Nebraska and Oklahoma are suing because they say that they have an influx of marijuana in their states, and yet they have not shown it is Colorado’s fault. These states already had a marijuana problem, just as every state in the union does. Marijuana is the third most popular drug in the United states behind number one: Alcohol, and number two: Nicotine. These states are suing because, for the first time, they have a target for litigation, as opposed to prior to Colorado’s legalization when the cartels controlled the trade.
Further, in a 1992 Supreme Court ruling in New York v. United States, Congress was found to lack the constitutional power to require states to enact laws. Such “commandeering” of state legislatures, the Court’s conservative majority has insisted, would contravene state sovereignty. Thus Colorado should not be the target of the suit, Colorado is under no obligation to enforce prohibition, as is within their rights, as a sovereign state to not do so. The true target of this lawsuit, as it stands now should be Federal government for under-enforcement.
However, before rejoicing at the thought of bringing the government to account for its perceived failure to uphold the law, let us keep in mind that the Federal government doesn’t have enough people, money, or political will to do something the majority of people don’t want anymore.
The Elephant in the Room
So what does this case mean for broader efforts to end prohibition? What does it mean for states that have already legalized and or set up their own medical programs?
To begin, it is too early to tell where the Supreme Court justices sit on the issue of marijuana. It is still unclear if the case will even be taken up by the court. Further, case law seems to be in favor of Colorado, and for the suit as written to have any merit, it would need to be filed against the Federal government.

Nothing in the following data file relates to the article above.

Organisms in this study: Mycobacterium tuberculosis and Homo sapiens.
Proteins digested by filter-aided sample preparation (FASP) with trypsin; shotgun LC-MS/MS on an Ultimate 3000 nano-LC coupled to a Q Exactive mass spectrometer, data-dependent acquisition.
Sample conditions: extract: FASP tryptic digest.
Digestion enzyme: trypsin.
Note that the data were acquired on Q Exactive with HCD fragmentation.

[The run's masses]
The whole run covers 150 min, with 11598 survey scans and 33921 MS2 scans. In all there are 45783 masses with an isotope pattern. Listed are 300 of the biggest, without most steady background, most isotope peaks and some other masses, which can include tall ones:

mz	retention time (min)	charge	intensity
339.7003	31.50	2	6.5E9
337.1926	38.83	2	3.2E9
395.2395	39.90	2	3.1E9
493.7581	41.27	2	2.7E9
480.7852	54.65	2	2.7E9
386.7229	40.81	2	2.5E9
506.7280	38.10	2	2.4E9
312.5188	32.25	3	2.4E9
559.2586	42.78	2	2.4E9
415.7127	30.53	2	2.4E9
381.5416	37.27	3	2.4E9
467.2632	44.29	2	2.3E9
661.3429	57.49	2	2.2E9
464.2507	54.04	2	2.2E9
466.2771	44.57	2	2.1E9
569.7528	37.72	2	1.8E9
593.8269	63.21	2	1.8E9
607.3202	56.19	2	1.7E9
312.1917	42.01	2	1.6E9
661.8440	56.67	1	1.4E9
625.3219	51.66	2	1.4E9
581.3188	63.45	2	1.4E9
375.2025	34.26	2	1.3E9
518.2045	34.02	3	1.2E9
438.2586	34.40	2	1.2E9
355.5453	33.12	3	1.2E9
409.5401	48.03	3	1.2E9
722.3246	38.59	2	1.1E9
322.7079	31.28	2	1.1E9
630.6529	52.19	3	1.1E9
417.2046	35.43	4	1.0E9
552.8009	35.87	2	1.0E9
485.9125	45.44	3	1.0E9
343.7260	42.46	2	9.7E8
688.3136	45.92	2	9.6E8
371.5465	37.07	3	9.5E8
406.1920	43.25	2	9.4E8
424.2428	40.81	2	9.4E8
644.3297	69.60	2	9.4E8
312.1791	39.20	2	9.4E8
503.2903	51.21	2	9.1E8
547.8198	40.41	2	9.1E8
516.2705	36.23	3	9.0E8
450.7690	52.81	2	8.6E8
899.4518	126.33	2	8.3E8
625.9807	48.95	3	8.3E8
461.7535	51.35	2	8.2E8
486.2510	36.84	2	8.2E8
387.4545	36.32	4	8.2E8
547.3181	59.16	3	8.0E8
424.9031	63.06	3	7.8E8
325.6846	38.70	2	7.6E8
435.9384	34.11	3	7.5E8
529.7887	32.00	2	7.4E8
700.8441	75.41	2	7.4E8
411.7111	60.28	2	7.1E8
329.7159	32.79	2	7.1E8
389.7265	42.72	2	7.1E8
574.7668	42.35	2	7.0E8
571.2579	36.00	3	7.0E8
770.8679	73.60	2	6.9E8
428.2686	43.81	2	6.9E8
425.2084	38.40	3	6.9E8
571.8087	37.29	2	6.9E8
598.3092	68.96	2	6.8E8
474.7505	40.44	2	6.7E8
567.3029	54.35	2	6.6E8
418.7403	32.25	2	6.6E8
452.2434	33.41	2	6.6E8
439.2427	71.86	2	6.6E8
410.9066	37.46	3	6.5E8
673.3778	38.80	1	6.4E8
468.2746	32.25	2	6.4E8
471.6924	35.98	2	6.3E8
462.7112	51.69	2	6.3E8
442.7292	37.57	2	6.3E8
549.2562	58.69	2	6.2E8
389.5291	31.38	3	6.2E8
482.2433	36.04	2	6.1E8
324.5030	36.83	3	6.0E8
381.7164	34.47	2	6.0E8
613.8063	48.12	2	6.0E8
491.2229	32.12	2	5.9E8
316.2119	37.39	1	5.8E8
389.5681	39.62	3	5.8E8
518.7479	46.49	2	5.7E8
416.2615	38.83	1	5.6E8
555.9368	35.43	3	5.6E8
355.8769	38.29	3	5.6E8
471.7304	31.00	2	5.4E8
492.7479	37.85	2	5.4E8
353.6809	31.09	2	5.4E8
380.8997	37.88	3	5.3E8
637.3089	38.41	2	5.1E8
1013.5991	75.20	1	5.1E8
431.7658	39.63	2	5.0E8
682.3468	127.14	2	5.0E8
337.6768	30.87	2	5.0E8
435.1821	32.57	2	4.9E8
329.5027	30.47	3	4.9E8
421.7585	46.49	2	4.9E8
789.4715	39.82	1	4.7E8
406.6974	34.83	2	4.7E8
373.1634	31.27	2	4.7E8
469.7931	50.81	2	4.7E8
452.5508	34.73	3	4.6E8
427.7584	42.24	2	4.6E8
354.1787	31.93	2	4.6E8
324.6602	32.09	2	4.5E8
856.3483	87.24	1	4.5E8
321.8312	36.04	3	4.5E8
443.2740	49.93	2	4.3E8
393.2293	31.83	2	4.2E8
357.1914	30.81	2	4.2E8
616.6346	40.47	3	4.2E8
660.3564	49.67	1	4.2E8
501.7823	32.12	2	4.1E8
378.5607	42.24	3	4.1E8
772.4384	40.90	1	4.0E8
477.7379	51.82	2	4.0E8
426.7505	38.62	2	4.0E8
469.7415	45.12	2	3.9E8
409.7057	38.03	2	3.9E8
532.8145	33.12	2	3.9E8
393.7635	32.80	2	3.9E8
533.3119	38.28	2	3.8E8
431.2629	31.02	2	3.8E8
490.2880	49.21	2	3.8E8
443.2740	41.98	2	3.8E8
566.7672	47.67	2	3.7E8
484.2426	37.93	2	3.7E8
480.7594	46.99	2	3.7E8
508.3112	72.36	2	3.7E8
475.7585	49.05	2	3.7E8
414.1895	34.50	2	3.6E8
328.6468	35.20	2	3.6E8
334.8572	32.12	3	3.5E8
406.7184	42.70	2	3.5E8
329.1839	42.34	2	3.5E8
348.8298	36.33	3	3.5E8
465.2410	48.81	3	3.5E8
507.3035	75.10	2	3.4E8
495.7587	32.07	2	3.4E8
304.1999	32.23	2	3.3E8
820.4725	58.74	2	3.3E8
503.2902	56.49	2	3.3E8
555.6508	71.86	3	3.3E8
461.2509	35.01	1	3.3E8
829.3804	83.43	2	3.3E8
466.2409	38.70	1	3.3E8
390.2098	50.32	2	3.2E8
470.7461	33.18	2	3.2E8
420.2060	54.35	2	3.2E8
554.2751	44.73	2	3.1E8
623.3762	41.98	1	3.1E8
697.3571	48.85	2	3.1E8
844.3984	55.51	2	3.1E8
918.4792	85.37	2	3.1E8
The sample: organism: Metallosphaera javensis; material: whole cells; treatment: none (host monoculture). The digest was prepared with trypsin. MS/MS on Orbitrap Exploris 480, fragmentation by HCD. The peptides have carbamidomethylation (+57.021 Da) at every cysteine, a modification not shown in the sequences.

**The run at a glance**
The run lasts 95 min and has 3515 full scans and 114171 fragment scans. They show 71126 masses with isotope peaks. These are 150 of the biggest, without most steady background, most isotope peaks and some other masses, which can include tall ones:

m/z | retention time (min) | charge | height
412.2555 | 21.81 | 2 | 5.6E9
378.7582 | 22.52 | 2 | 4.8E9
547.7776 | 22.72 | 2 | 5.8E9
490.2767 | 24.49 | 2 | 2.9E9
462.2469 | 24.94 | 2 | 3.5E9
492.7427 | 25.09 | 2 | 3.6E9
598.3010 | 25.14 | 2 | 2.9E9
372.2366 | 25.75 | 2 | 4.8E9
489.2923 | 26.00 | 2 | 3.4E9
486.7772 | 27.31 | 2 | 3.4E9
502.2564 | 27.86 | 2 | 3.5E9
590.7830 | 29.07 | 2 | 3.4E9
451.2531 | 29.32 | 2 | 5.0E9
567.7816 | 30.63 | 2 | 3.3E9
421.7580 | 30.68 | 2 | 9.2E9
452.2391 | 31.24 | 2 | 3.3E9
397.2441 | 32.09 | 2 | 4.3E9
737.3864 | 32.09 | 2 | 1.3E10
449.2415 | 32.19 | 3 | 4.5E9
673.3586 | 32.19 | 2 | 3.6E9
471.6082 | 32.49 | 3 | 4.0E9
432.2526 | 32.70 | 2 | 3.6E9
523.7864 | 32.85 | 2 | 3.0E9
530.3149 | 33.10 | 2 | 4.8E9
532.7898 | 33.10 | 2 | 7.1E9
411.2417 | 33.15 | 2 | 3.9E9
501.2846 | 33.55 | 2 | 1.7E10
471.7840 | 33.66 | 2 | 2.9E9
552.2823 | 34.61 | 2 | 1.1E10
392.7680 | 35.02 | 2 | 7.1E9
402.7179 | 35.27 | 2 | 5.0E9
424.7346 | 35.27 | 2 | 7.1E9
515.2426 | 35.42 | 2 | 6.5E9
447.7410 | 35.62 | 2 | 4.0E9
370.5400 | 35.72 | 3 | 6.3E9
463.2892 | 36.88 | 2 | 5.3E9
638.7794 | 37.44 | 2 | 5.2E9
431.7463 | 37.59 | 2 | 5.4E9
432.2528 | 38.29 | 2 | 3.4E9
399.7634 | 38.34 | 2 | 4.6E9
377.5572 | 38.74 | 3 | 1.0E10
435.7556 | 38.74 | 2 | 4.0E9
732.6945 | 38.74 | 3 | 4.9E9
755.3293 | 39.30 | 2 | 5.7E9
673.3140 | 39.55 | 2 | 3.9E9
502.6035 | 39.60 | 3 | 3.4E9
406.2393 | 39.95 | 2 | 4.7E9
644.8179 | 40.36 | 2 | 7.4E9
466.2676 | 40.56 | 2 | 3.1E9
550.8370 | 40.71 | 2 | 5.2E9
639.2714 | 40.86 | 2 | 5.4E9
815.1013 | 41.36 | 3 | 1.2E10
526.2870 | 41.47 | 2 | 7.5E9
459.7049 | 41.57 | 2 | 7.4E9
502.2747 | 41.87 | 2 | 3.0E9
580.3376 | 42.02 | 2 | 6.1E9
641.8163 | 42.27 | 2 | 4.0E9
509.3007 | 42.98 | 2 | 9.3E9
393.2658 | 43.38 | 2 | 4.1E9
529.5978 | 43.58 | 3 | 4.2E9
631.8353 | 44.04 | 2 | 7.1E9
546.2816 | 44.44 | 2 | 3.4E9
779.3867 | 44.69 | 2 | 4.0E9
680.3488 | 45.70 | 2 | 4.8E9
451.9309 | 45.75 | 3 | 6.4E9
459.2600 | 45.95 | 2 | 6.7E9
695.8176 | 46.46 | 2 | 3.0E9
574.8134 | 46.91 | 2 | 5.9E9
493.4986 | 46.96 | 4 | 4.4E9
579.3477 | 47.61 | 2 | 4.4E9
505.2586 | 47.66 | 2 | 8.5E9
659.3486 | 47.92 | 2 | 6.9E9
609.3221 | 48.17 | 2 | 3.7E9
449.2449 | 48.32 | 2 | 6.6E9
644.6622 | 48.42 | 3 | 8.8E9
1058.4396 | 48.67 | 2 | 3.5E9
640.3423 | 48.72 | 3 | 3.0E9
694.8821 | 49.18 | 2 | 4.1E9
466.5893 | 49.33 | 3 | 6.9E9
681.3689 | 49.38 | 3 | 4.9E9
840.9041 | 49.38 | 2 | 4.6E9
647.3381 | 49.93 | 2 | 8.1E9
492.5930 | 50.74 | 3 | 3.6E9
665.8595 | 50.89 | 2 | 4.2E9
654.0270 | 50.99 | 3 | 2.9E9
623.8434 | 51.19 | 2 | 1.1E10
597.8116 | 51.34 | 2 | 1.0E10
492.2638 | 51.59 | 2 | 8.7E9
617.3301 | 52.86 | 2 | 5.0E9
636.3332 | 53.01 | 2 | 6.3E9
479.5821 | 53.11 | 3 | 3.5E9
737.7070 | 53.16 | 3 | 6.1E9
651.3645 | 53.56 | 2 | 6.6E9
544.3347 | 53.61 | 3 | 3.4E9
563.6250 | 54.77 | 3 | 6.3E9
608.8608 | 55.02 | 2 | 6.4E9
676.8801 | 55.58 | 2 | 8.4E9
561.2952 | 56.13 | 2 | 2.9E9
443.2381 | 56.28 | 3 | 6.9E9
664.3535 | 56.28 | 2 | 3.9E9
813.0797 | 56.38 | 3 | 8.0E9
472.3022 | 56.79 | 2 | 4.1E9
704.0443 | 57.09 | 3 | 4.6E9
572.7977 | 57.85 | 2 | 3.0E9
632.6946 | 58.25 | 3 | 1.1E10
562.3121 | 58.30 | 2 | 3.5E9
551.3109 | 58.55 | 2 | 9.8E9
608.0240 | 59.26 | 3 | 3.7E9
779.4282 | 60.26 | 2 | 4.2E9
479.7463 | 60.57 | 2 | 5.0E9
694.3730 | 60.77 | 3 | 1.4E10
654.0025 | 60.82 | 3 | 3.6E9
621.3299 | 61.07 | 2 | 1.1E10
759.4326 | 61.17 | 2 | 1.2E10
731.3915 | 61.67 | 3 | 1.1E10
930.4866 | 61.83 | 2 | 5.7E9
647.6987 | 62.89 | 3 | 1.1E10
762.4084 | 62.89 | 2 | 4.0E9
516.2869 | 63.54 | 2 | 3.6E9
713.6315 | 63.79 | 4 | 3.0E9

What this case does show though is that there is a lot of power that resides in the states. This power is much closer to the people it affects then the power held by the federal government. If people want to see real change, and see an end to prohibition they must start from the bottom up, not the top down.
States that have established medical programs, industrial hemp programs, or full legalization should watch this case with some optimism, as the law is on their side. However, it does not mean that the struggle against prohibition can be won in the courts alone.
A cautionary tale is told in this story. While states have the power to change their own laws in state, they do not have the power to change federal laws. Even if the Federal government legalized and regulated the sale of marijuana today, (and what a nice way to start the New Year right?) States that had laws criminalizing the possession, sale, production, and distribution of marijuana would still have prohibition in place and citizens would still be subject to arrest and prosecution for violating state law.
We as activist must seek to end the prohibition on all levels of government, both state and federal, as neither one alone will solve the problem. Only by making our voices heard, and spreading information about marijuana’s benefits to the economy, to society, to industry, and to medicine can we see real change.